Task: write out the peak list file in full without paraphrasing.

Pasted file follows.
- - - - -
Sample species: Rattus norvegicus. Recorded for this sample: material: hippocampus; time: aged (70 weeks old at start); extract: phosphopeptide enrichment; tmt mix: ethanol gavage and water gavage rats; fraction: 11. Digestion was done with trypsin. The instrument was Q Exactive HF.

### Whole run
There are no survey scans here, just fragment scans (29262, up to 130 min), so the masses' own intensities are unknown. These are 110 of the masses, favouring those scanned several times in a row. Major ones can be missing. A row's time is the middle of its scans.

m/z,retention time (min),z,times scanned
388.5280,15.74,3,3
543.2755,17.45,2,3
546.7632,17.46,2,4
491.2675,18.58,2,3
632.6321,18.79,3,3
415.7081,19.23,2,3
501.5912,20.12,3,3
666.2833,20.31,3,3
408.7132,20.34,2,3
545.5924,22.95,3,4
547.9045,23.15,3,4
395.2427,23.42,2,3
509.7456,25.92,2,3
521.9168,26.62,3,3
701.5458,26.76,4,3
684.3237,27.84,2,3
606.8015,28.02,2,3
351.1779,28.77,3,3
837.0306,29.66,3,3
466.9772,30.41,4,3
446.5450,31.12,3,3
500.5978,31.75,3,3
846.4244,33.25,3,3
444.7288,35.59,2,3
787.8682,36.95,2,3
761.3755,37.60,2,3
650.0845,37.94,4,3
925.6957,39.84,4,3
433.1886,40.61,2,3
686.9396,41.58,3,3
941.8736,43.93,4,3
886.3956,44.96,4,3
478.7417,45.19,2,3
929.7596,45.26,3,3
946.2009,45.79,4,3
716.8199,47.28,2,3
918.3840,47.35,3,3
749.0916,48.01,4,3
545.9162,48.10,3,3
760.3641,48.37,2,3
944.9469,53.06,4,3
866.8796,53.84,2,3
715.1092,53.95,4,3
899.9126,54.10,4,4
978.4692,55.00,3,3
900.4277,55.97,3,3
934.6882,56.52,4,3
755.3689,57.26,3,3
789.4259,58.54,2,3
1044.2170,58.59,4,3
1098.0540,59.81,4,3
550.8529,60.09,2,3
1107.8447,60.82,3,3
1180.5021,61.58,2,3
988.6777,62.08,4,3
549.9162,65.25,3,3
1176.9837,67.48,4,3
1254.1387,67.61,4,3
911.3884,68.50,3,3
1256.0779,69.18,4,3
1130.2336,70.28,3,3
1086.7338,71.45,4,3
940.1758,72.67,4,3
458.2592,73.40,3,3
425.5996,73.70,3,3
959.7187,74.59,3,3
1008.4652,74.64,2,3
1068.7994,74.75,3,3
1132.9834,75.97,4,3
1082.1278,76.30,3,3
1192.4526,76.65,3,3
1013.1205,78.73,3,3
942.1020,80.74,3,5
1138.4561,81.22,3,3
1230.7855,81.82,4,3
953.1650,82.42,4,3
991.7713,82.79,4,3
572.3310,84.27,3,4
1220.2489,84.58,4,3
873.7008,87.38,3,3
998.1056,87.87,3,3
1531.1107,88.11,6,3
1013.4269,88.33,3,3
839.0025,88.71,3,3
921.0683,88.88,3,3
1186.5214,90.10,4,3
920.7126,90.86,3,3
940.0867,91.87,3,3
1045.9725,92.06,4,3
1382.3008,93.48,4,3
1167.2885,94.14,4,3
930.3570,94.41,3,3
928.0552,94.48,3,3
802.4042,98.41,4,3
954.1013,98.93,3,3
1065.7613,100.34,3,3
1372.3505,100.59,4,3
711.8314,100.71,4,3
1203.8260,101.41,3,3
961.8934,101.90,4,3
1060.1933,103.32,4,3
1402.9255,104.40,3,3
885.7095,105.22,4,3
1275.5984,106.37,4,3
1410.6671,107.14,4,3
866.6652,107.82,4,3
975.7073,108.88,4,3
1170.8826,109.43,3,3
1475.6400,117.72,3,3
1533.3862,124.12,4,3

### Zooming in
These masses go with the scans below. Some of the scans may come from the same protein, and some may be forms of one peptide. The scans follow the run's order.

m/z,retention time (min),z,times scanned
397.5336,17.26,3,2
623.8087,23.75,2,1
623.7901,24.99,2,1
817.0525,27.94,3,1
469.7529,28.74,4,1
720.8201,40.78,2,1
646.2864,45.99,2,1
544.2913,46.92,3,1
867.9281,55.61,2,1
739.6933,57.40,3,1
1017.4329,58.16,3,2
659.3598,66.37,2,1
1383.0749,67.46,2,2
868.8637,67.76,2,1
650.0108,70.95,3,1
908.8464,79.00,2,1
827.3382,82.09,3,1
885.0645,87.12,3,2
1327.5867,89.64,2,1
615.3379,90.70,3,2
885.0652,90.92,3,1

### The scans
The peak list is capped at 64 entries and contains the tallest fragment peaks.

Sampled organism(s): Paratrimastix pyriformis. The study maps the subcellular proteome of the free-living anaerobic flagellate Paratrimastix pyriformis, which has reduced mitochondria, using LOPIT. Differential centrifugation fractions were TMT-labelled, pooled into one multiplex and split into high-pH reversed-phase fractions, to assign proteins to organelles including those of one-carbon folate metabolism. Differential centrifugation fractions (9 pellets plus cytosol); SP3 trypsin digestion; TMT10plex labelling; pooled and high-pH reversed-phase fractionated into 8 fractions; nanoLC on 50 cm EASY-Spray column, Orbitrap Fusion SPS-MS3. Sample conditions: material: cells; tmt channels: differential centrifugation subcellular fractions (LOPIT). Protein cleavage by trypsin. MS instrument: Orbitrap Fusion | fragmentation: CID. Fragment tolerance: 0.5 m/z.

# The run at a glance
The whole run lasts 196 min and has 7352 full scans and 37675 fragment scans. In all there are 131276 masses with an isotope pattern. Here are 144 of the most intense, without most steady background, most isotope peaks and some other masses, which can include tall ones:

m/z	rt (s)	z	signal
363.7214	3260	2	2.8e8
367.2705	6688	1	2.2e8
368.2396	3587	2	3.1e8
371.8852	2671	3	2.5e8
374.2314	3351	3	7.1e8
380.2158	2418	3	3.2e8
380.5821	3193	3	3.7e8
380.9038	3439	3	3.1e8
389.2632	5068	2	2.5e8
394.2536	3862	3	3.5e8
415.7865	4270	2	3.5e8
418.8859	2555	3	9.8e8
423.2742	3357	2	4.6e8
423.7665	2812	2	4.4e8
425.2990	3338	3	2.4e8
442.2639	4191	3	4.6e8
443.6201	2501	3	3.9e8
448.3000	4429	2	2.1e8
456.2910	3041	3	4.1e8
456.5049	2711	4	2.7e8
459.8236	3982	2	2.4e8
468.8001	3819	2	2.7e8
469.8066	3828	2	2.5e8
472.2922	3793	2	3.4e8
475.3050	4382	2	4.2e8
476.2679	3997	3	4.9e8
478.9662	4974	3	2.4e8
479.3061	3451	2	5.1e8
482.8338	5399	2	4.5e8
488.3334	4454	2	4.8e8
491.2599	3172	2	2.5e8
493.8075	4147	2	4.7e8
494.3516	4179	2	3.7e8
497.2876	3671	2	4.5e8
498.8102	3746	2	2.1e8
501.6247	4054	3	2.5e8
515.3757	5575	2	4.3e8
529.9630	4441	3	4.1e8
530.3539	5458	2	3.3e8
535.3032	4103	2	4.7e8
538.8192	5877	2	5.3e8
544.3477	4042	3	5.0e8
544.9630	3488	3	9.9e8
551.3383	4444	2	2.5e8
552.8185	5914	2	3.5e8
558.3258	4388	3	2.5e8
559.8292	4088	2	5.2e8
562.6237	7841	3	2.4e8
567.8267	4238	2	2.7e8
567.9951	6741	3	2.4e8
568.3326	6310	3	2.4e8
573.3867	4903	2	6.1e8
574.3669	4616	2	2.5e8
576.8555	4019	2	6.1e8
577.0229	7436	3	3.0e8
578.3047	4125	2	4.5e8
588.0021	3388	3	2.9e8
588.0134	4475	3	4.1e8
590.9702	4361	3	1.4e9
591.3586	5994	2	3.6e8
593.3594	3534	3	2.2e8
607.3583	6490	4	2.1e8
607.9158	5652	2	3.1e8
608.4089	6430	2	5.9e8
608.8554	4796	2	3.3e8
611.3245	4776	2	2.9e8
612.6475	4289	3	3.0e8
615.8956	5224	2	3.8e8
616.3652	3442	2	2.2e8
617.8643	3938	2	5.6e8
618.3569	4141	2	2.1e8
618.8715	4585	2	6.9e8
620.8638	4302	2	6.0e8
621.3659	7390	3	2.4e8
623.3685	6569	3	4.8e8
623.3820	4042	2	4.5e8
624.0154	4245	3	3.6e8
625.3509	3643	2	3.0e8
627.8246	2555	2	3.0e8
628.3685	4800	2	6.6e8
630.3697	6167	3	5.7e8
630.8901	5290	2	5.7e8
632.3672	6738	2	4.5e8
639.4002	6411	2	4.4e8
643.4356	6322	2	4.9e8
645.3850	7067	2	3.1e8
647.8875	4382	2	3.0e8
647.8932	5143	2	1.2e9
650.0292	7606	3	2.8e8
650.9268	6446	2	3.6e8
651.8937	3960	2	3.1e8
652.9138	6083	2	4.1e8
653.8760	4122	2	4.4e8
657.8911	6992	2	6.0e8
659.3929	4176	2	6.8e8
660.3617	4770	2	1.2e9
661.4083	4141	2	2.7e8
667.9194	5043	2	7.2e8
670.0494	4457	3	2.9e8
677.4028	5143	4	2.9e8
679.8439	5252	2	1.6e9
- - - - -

Sample species: Rattus norvegicus. Recorded for this sample: material: hippocampus; time: aged (70 weeks old at start); extract: phosphopeptide enrichment; tmt mix: ethanol gavage and water gavage rats; fraction: 11. Digestion was done with trypsin. The instrument was Q Exactive HF.

### Whole run
There are no survey scans here, just fragment scans (29262, up to 130 min), so the masses' own intensities are unknown. These are 110 of the masses, favouring those scanned several times in a row. Major ones can be missing. A row's time is the middle of its scans.

m/z,retention time (min),z,times scanned
388.5280,15.74,3,3
543.2755,17.45,2,3
546.7632,17.46,2,4
491.2675,18.58,2,3
632.6321,18.79,3,3
415.7081,19.23,2,3
501.5912,20.12,3,3
666.2833,20.31,3,3
408.7132,20.34,2,3
545.5924,22.95,3,4
547.9045,23.15,3,4
395.2427,23.42,2,3
509.7456,25.92,2,3
521.9168,26.62,3,3
701.5458,26.76,4,3
684.3237,27.84,2,3
606.8015,28.02,2,3
351.1779,28.77,3,3
837.0306,29.66,3,3
466.9772,30.41,4,3
446.5450,31.12,3,3
500.5978,31.75,3,3
846.4244,33.25,3,3
444.7288,35.59,2,3
787.8682,36.95,2,3
761.3755,37.60,2,3
650.0845,37.94,4,3
925.6957,39.84,4,3
433.1886,40.61,2,3
686.9396,41.58,3,3
941.8736,43.93,4,3
886.3956,44.96,4,3
478.7417,45.19,2,3
929.7596,45.26,3,3
946.2009,45.79,4,3
716.8199,47.28,2,3
918.3840,47.35,3,3
749.0916,48.01,4,3
545.9162,48.10,3,3
760.3641,48.37,2,3
944.9469,53.06,4,3
866.8796,53.84,2,3
715.1092,53.95,4,3
899.9126,54.10,4,4
978.4692,55.00,3,3
900.4277,55.97,3,3
934.6882,56.52,4,3
755.3689,57.26,3,3
789.4259,58.54,2,3
1044.2170,58.59,4,3
1098.0540,59.81,4,3
550.8529,60.09,2,3
1107.8447,60.82,3,3
1180.5021,61.58,2,3
988.6777,62.08,4,3
549.9162,65.25,3,3
1176.9837,67.48,4,3
1254.1387,67.61,4,3
911.3884,68.50,3,3
1256.0779,69.18,4,3
1130.2336,70.28,3,3
1086.7338,71.45,4,3
940.1758,72.67,4,3
458.2592,73.40,3,3
425.5996,73.70,3,3
959.7187,74.59,3,3
1008.4652,74.64,2,3
1068.7994,74.75,3,3
1132.9834,75.97,4,3
1082.1278,76.30,3,3
1192.4526,76.65,3,3
1013.1205,78.73,3,3
942.1020,80.74,3,5
1138.4561,81.22,3,3
1230.7855,81.82,4,3
953.1650,82.42,4,3
991.7713,82.79,4,3
572.3310,84.27,3,4
1220.2489,84.58,4,3
873.7008,87.38,3,3
998.1056,87.87,3,3
1531.1107,88.11,6,3
1013.4269,88.33,3,3
839.0025,88.71,3,3
921.0683,88.88,3,3
1186.5214,90.10,4,3
920.7126,90.86,3,3
940.0867,91.87,3,3
1045.9725,92.06,4,3
1382.3008,93.48,4,3
1167.2885,94.14,4,3
930.3570,94.41,3,3
928.0552,94.48,3,3
802.4042,98.41,4,3
954.1013,98.93,3,3
1065.7613,100.34,3,3
1372.3505,100.59,4,3
711.8314,100.71,4,3
1203.8260,101.41,3,3
961.8934,101.90,4,3
1060.1933,103.32,4,3
1402.9255,104.40,3,3
885.7095,105.22,4,3
1275.5984,106.37,4,3
1410.6671,107.14,4,3
866.6652,107.82,4,3
975.7073,108.88,4,3
1170.8826,109.43,3,3
1475.6400,117.72,3,3
1533.3862,124.12,4,3

### Zooming in
These masses go with the scans below. Some of the scans may come from the same protein, and some may be forms of one peptide. The scans follow the run's order.

m/z,retention time (min),z,times scanned
397.5336,17.26,3,2
623.8087,23.75,2,1
623.7901,24.99,2,1
817.0525,27.94,3,1
469.7529,28.74,4,1
720.8201,40.78,2,1
646.2864,45.99,2,1
544.2913,46.92,3,1
867.9281,55.61,2,1
739.6933,57.40,3,1
1017.4329,58.16,3,2
659.3598,66.37,2,1
1383.0749,67.46,2,2
868.8637,67.76,2,1
650.0108,70.95,3,1
908.8464,79.00,2,1
827.3382,82.09,3,1
885.0645,87.12,3,2
1327.5867,89.64,2,1
615.3379,90.70,3,2
885.0652,90.92,3,1

### The scans
The peak list is capped at 64 entries and contains the tallest fragment peaks.

Sampled organism(s): Paratrimastix pyriformis. The study maps the subcellular proteome of the free-living anaerobic flagellate Paratrimastix pyriformis, which has reduced mitochondria, using LOPIT. Differential centrifugation fractions were TMT-labelled, pooled into one multiplex and split into high-pH reversed-phase fractions, to assign proteins to organelles including those of one-carbon folate metabolism. Differential centrifugation fractions (9 pellets plus cytosol); SP3 trypsin digestion; TMT10plex labelling; pooled and high-pH reversed-phase fractionated into 8 fractions; nanoLC on 50 cm EASY-Spray column, Orbitrap Fusion SPS-MS3. Sample conditions: material: cells; tmt channels: differential centrifugation subcellular fractions (LOPIT). Protein cleavage by trypsin. MS instrument: Orbitrap Fusion | fragmentation: CID. Fragment tolerance: 0.5 m/z.

# The run at a glance
The whole run lasts 196 min and has 7352 full scans and 37675 fragment scans. In all there are 131276 masses with an isotope pattern. Here are 144 of the most intense, without most steady background, most isotope peaks and some other masses, which can include tall ones:

m/z	rt (s)	z	signal
363.7214	3260	2	2.8e8
367.2705	6688	1	2.2e8
368.2396	3587	2	3.1e8
371.8852	2671	3	2.5e8
374.2314	3351	3	7.1e8
380.2158	2418	3	3.2e8
380.5821	3193	3	3.7e8
380.9038	3439	3	3.1e8
389.2632	5068	2	2.5e8
394.2536	3862	3	3.5e8
415.7865	4270	2	3.5e8
418.8859	2555	3	9.8e8
423.2742	3357	2	4.6e8
423.7665	2812	2	4.4e8
425.2990	3338	3	2.4e8
442.2639	4191	3	4.6e8
443.6201	2501	3	3.9e8
448.3000	4429	2	2.1e8
456.2910	3041	3	4.1e8
456.5049	2711	4	2.7e8
459.8236	3982	2	2.4e8
468.8001	3819	2	2.7e8
469.8066	3828	2	2.5e8
472.2922	3793	2	3.4e8
475.3050	4382	2	4.2e8
476.2679	3997	3	4.9e8
478.9662	4974	3	2.4e8
479.3061	3451	2	5.1e8
482.8338	5399	2	4.5e8
488.3334	4454	2	4.8e8
491.2599	3172	2	2.5e8
493.8075	4147	2	4.7e8
494.3516	4179	2	3.7e8
497.2876	3671	2	4.5e8
498.8102	3746	2	2.1e8
501.6247	4054	3	2.5e8
515.3757	5575	2	4.3e8
529.9630	4441	3	4.1e8
530.3539	5458	2	3.3e8
535.3032	4103	2	4.7e8
538.8192	5877	2	5.3e8
544.3477	4042	3	5.0e8
544.9630	3488	3	9.9e8
551.3383	4444	2	2.5e8
552.8185	5914	2	3.5e8
558.3258	4388	3	2.5e8
559.8292	4088	2	5.2e8
562.6237	7841	3	2.4e8
567.8267	4238	2	2.7e8
567.9951	6741	3	2.4e8
568.3326	6310	3	2.4e8
573.3867	4903	2	6.1e8
574.3669	4616	2	2.5e8
576.8555	4019	2	6.1e8
577.0229	7436	3	3.0e8
578.3047	4125	2	4.5e8
588.0021	3388	3	2.9e8
588.0134	4475	3	4.1e8
590.9702	4361	3	1.4e9
591.3586	5994	2	3.6e8
593.3594	3534	3	2.2e8
607.3583	6490	4	2.1e8
607.9158	5652	2	3.1e8
608.4089	6430	2	5.9e8
608.8554	4796	2	3.3e8
611.3245	4776	2	2.9e8
612.6475	4289	3	3.0e8
615.8956	5224	2	3.8e8
616.3652	3442	2	2.2e8
617.8643	3938	2	5.6e8
618.3569	4141	2	2.1e8
618.8715	4585	2	6.9e8
620.8638	4302	2	6.0e8
621.3659	7390	3	2.4e8
623.3685	6569	3	4.8e8
623.3820	4042	2	4.5e8
624.0154	4245	3	3.6e8
625.3509	3643	2	3.0e8
627.8246	2555	2	3.0e8
628.3685	4800	2	6.6e8
630.3697	6167	3	5.7e8
630.8901	5290	2	5.7e8
632.3672	6738	2	4.5e8
639.4002	6411	2	4.4e8
643.4356	6322	2	4.9e8
645.3850	7067	2	3.1e8
647.8875	4382	2	3.0e8
647.8932	5143	2	1.2e9
650.0292	7606	3	2.8e8
650.9268	6446	2	3.6e8
651.8937	3960	2	3.1e8
652.9138	6083	2	4.1e8
653.8760	4122	2	4.4e8
657.8911	6992	2	6.0e8
659.3929	4176	2	6.8e8
660.3617	4770	2	1.2e9
661.4083	4141	2	2.7e8
667.9194	5043	2	7.2e8
670.0494	4457	3	2.9e8
677.4028	5143	4	2.9e8
679.8439	5252	2	1.6e9